Clinical information captured as data throughout the continuum of care can be presented in innovative and more useful ways ("Can Electronic Clinical Documentation Help Prevent Diagnostic Errors"; N Engl J Med 362;12 March 25, 2010 pdf).
Seeing a single blood pressure reading adds little to the clinical decision-making process. Seeing the blood pressure plotted over time with a clear upward trend is far more useful in identifying hypertension that requires treatment.

4) No Need to Loose the Narrative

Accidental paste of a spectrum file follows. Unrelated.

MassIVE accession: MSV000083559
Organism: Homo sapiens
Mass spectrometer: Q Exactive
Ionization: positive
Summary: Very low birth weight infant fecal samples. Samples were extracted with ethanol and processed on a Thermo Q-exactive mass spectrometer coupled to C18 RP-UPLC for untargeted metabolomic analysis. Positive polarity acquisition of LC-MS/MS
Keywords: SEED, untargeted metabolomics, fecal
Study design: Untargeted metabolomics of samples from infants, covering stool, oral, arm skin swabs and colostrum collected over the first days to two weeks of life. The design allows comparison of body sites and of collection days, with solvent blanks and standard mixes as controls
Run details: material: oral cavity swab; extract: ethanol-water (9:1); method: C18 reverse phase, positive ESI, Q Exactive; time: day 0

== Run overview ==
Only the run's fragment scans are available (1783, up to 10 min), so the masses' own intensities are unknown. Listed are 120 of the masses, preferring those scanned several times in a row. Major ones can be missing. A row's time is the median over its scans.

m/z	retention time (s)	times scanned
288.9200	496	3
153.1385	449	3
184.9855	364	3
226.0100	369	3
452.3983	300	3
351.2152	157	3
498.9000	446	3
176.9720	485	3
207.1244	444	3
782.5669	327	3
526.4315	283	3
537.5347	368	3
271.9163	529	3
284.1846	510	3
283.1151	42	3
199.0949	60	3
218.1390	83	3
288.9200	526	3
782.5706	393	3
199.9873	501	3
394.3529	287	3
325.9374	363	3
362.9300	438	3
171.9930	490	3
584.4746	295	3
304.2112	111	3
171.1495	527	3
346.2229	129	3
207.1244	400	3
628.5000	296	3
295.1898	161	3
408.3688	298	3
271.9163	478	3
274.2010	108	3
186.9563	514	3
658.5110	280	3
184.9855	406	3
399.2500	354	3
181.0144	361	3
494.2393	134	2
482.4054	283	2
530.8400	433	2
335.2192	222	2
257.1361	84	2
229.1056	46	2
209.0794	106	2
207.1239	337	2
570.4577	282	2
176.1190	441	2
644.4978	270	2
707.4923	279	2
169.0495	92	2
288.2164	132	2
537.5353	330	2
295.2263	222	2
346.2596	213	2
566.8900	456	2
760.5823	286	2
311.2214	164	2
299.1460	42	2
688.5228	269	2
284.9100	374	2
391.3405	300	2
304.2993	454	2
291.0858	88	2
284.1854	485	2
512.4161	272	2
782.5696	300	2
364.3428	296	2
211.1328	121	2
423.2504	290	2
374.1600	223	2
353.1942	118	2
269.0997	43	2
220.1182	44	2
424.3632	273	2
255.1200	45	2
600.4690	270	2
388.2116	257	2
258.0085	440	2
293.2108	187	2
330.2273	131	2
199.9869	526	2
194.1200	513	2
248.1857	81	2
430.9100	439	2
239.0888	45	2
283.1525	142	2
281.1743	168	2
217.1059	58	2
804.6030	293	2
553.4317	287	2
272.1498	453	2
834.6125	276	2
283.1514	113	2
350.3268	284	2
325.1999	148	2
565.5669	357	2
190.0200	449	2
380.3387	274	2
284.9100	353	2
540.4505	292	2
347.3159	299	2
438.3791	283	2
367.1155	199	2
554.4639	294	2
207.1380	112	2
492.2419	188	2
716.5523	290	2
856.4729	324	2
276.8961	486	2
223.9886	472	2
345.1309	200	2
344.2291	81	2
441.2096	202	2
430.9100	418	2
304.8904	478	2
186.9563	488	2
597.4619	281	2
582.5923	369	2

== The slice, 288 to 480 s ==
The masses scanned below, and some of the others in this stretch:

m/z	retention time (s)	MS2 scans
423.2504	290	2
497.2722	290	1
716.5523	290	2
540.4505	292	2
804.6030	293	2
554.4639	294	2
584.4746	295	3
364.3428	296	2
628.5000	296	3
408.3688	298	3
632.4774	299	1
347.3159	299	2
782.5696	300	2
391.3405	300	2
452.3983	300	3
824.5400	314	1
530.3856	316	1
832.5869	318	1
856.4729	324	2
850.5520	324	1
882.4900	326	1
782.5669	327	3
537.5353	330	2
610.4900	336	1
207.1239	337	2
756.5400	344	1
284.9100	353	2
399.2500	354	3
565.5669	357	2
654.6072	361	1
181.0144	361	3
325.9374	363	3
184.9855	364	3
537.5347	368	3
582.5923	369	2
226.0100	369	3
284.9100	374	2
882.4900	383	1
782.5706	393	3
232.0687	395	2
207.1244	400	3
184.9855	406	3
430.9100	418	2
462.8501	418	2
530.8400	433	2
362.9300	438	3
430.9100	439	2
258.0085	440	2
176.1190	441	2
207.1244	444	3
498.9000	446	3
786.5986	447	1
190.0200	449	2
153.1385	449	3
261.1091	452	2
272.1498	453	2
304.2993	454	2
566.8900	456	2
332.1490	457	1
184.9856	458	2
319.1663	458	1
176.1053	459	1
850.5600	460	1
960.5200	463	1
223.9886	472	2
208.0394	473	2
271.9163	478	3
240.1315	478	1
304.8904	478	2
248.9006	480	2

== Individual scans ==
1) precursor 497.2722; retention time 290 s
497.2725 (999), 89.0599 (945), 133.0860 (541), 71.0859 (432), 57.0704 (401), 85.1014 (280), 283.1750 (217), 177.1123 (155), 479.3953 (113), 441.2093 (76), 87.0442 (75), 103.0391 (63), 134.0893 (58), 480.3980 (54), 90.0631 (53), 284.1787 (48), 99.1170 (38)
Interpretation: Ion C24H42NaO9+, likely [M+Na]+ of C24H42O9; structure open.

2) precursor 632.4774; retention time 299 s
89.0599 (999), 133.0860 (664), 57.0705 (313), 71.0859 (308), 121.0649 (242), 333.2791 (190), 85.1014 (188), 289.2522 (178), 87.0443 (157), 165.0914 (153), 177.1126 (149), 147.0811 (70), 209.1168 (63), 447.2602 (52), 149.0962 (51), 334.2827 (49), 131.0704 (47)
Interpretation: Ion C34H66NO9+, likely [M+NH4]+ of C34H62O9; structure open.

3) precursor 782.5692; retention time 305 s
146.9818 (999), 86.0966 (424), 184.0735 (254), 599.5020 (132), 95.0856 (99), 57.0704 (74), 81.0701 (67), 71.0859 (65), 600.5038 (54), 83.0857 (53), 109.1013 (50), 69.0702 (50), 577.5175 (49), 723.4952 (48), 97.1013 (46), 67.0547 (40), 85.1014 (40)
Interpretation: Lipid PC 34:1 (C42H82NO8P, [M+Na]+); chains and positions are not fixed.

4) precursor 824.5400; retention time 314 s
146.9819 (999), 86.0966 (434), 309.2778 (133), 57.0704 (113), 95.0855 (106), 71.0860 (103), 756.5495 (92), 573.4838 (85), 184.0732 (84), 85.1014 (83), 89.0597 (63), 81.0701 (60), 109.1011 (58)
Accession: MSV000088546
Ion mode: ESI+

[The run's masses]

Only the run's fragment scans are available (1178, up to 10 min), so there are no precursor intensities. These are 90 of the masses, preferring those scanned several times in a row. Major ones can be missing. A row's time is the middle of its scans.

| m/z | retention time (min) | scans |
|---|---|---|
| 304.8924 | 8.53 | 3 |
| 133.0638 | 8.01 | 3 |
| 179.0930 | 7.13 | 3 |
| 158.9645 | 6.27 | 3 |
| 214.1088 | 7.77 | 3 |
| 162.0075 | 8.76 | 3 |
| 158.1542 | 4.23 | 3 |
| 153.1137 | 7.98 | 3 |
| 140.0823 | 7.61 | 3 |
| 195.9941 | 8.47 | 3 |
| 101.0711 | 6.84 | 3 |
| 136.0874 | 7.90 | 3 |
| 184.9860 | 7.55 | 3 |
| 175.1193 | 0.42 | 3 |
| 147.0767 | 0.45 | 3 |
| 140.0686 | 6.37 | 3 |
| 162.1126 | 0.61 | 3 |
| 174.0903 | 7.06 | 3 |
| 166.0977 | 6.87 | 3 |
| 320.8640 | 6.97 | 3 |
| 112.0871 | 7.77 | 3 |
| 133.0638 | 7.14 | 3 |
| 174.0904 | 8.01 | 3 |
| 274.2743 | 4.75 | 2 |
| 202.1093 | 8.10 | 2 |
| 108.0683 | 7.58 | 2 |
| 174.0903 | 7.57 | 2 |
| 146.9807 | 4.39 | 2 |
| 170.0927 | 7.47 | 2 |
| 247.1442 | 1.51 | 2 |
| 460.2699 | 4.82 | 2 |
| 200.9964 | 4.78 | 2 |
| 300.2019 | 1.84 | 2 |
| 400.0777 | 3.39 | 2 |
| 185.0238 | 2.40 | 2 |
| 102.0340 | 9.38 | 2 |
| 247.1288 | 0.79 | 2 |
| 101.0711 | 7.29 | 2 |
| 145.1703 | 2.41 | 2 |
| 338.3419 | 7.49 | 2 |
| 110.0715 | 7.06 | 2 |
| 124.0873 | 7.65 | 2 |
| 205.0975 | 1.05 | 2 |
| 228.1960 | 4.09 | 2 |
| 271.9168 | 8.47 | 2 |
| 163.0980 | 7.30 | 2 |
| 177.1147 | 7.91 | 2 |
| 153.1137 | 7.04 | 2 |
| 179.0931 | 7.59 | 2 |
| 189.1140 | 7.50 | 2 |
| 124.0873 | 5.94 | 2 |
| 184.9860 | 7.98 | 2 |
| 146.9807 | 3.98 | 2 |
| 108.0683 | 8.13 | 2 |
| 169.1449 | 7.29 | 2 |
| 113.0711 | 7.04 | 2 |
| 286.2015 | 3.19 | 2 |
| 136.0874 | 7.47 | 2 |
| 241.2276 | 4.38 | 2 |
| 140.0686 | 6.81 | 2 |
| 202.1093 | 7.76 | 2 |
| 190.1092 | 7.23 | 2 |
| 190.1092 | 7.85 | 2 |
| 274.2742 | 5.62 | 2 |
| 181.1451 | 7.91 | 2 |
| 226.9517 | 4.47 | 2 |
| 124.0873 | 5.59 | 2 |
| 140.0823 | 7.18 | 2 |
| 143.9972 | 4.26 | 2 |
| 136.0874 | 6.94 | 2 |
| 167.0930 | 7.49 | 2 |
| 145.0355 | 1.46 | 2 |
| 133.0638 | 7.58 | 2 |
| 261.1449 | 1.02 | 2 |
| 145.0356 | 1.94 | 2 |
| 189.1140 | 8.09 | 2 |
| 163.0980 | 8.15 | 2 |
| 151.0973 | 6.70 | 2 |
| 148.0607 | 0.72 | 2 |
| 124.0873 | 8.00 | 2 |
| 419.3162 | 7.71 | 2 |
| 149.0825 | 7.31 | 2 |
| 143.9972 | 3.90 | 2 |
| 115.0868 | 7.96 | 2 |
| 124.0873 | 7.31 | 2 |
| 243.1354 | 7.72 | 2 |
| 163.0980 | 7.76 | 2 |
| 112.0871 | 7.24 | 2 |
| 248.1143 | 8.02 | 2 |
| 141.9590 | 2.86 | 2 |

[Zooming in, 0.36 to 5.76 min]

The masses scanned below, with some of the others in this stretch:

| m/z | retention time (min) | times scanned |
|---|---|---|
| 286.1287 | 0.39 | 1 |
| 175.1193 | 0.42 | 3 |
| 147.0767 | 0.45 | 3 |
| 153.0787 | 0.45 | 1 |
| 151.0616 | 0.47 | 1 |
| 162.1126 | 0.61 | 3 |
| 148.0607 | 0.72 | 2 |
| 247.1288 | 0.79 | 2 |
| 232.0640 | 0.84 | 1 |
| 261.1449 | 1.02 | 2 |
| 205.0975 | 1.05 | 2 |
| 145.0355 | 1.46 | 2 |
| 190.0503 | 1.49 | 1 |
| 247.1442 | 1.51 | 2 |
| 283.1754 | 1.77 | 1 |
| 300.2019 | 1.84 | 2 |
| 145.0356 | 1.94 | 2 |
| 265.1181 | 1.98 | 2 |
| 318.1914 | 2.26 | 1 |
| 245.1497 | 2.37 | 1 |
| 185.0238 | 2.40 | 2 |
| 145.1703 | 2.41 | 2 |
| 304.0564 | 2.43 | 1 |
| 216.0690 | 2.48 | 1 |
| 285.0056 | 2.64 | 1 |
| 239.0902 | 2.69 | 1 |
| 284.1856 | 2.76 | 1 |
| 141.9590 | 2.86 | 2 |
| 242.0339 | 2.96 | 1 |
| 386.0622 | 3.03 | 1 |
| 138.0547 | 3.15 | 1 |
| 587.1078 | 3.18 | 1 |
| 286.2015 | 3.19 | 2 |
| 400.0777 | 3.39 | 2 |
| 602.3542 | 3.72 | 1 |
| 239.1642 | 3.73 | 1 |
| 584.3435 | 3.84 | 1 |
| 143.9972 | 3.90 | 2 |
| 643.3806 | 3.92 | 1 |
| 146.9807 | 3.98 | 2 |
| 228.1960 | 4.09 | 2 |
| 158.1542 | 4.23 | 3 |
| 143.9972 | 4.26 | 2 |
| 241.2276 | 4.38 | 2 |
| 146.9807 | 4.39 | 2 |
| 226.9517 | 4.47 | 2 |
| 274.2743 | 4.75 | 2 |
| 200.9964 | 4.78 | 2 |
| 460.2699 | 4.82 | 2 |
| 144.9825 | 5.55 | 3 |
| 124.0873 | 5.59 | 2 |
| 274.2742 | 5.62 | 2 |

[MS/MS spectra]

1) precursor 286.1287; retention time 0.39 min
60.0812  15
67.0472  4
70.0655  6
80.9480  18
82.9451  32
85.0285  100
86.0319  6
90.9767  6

Capturing the whole story remains an essential component of any clinical record with the history contributing anywhere up to 80% of the final diagnosis. As part of any move to the digital medical record the inclusion of this narrative and the ability to record it without interfering with the normal workflow is a must. EHR’s have a wide range of tools and techniques for capturing and recording the patient record and there is wide variation in their use. Different specialties have different needs – in ophthalmology there are many data points routinely collected and form filling on a computer or digital tablet is likely to be efficient. General medicine on the other hand is dependant on the narrative and the detail behind the symptom. In this case it is important to provide tools to capture the data efficiently without adding to the time required for documentation. Historically these notes were hand written which probably induced an element of brevity. Hand written notes were replaced by dictation and transcription which while efficient for the clinicians introduced delays in the availability of information to the referring physician and other clinicians and proved costly. Recent moves introduced templates and forms along with tools to create these notes and while they work in some cases there are disadvantages of losing the patient story, and the inability to convey the meaning (“The transition from paper to electronic inpatient physician notes”; J Am Med Infom Assoc 2010; 17:108-111 abstract). Speech remains the most common means of communication and providing tools to capture the clinical story and convert that into a digital record have been successful in many settings (Fallon clinic Study). The key to success is offering a progressive blend of tools and methods to accommodate individual preferences and situational constraints. No one method suits all circumstances and all individuals and providing choice is the key to success. Present a choice and allow regular dictation and transcription while offering a pathway to more structured data entry, either through computer based forms entry or using speech recognition dictating directly into the EMR. (Save the clinical narrative)